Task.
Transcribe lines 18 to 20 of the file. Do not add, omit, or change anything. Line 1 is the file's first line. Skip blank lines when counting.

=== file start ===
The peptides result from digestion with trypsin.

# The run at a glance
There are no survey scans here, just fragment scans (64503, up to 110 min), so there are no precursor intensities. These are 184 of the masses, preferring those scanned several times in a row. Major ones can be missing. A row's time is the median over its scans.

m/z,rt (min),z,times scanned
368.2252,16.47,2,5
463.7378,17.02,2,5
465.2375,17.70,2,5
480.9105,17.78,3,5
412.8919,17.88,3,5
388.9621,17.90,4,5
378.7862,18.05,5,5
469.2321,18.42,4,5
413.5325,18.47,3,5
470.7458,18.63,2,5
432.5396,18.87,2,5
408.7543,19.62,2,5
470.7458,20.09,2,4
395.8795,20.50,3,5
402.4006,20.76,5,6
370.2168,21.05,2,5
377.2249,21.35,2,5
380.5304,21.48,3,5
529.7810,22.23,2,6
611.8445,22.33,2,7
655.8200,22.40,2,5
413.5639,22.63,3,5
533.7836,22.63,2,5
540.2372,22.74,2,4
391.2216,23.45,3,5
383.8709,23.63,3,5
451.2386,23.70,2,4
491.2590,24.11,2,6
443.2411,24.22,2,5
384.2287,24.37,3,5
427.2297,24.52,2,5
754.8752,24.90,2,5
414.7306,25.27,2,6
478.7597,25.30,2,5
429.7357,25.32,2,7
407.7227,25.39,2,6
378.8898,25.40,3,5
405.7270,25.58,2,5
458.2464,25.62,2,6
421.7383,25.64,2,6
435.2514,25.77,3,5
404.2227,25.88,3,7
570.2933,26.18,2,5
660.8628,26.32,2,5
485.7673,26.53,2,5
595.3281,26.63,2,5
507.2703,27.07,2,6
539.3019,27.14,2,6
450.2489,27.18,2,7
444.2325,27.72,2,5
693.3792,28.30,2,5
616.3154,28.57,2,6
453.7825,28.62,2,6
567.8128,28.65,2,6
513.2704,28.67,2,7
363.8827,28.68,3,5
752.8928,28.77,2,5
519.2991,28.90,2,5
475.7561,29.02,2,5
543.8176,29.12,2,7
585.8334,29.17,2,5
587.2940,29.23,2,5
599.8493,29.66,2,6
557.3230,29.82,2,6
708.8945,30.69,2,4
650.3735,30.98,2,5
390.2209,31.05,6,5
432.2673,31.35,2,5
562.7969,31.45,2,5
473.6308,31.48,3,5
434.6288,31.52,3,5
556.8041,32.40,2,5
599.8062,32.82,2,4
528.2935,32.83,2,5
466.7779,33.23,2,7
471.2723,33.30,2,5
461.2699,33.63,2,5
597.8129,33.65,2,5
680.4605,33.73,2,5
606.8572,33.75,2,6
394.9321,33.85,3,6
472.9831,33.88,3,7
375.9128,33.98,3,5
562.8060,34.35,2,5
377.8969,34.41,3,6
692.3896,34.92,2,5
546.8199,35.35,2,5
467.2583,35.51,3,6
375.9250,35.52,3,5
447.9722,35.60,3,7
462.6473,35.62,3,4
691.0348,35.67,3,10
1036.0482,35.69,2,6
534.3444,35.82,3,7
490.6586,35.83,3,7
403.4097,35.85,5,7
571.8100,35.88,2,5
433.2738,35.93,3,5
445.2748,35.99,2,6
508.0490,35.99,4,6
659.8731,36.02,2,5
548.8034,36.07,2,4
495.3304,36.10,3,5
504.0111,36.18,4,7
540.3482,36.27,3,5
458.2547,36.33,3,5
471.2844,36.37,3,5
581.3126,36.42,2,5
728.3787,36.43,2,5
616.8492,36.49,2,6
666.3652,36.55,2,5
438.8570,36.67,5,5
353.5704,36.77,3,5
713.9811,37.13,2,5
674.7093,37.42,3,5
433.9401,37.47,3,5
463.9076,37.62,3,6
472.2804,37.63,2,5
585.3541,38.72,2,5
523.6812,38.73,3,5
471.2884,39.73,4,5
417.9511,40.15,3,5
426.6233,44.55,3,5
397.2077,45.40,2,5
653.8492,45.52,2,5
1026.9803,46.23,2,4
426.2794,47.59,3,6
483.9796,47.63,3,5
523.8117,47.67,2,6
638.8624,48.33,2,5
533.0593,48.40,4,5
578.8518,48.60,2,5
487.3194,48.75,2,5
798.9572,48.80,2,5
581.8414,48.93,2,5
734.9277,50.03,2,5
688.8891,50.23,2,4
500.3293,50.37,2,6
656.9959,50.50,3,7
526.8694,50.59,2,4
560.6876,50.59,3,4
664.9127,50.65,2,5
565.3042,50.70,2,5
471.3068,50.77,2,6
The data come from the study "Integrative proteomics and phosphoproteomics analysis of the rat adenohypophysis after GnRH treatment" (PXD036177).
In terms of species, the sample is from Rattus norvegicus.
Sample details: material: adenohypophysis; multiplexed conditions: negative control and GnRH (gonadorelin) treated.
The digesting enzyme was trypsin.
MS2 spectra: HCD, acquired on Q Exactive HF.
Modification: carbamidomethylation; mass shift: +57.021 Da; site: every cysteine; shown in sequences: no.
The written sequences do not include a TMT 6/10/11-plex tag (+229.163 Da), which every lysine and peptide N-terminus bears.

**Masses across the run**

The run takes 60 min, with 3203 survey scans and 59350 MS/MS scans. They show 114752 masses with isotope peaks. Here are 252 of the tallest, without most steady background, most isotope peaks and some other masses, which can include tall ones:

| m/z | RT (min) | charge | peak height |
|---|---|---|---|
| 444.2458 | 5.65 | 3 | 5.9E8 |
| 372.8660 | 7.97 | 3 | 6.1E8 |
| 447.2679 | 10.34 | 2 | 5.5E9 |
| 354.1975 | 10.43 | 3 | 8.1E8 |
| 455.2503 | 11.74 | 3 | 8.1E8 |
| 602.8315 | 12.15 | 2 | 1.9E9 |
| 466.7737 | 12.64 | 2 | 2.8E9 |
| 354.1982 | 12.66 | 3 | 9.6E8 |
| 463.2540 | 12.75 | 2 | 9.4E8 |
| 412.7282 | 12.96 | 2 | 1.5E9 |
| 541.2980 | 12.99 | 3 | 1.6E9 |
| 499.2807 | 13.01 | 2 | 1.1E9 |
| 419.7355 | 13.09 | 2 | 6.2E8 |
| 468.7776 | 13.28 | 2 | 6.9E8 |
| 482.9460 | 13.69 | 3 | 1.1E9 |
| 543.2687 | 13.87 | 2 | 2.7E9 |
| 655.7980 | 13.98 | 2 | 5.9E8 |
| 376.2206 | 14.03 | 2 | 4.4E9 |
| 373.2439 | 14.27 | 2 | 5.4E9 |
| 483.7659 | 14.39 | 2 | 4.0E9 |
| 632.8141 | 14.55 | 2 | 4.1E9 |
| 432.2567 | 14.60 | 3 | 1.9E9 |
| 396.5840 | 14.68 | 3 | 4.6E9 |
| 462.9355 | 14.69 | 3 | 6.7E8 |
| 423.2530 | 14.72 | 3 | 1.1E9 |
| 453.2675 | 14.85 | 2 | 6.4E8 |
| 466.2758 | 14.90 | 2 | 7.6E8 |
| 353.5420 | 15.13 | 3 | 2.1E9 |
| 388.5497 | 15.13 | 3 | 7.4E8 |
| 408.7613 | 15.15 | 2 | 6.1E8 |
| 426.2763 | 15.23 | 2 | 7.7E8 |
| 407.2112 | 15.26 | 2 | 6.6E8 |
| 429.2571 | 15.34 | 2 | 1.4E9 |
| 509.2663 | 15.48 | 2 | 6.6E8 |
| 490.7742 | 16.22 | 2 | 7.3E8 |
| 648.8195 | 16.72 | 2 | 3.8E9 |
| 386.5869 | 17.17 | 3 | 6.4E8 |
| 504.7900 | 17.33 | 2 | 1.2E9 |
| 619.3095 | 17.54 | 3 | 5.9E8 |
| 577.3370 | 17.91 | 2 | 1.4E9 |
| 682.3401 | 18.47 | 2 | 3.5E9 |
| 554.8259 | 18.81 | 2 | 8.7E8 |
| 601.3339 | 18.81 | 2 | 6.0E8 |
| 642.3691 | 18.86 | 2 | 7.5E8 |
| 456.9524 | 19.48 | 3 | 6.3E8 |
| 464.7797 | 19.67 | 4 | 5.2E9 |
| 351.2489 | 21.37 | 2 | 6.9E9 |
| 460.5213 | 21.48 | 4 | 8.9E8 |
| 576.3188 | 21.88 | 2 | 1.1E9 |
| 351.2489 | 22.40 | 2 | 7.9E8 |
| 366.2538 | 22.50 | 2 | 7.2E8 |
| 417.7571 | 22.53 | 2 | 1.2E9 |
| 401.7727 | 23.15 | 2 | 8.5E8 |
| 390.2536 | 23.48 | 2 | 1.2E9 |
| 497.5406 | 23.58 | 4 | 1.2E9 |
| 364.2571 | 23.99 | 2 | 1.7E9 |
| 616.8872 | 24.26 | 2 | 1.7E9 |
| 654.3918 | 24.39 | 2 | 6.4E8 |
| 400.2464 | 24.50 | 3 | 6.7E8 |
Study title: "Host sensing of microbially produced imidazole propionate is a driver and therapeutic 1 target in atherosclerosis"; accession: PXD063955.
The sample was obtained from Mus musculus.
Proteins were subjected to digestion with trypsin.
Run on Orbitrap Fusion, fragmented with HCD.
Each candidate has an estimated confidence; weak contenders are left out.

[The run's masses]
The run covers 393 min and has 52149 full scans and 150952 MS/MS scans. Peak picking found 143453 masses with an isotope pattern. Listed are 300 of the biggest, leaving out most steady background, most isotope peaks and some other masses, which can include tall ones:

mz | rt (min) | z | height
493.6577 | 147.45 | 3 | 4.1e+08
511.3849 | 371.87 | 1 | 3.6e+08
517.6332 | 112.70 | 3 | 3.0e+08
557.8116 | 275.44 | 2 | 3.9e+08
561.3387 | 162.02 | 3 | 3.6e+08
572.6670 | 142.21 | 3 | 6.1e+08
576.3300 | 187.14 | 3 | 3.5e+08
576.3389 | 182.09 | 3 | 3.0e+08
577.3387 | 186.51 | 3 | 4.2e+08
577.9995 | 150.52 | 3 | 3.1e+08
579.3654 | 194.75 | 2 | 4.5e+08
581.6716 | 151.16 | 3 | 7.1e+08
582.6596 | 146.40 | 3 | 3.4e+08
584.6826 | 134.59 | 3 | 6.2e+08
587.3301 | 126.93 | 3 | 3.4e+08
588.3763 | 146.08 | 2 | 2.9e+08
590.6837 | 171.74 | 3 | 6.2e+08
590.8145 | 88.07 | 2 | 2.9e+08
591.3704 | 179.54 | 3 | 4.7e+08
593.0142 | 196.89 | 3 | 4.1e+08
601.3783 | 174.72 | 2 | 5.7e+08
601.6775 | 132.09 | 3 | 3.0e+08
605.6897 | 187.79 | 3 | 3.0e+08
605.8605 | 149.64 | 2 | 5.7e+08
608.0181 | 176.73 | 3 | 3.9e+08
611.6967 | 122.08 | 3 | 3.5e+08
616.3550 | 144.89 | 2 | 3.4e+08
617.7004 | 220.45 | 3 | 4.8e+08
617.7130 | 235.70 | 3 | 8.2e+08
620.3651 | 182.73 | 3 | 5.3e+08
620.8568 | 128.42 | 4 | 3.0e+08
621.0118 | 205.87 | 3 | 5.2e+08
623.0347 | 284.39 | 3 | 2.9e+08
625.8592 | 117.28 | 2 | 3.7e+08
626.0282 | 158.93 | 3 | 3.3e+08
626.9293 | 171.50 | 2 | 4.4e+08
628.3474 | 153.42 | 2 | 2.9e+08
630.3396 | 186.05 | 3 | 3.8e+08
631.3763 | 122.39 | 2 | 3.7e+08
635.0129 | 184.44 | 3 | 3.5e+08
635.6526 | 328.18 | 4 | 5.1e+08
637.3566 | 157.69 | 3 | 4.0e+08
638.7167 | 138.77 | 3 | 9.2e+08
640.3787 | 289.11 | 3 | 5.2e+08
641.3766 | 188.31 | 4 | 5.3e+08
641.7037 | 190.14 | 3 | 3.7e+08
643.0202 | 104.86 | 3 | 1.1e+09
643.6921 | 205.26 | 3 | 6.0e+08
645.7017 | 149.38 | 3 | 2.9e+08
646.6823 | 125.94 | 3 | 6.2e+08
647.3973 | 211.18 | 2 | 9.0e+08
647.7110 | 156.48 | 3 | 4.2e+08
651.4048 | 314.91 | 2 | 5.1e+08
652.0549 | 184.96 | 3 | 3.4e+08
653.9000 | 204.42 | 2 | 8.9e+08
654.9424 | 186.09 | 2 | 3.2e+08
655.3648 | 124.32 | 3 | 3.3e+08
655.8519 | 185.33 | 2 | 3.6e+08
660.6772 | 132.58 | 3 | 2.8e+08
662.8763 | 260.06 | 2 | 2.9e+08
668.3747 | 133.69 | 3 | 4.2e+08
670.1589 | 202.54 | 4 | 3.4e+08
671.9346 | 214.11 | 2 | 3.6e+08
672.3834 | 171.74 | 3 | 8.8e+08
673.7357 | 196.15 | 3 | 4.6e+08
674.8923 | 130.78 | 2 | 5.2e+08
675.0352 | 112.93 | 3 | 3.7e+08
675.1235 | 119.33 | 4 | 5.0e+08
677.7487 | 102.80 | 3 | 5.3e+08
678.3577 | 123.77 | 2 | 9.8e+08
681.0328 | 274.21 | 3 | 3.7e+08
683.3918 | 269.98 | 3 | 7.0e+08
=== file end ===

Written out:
395.8795,20.50,3,5
402.4006,20.76,5,6
370.2168,21.05,2,5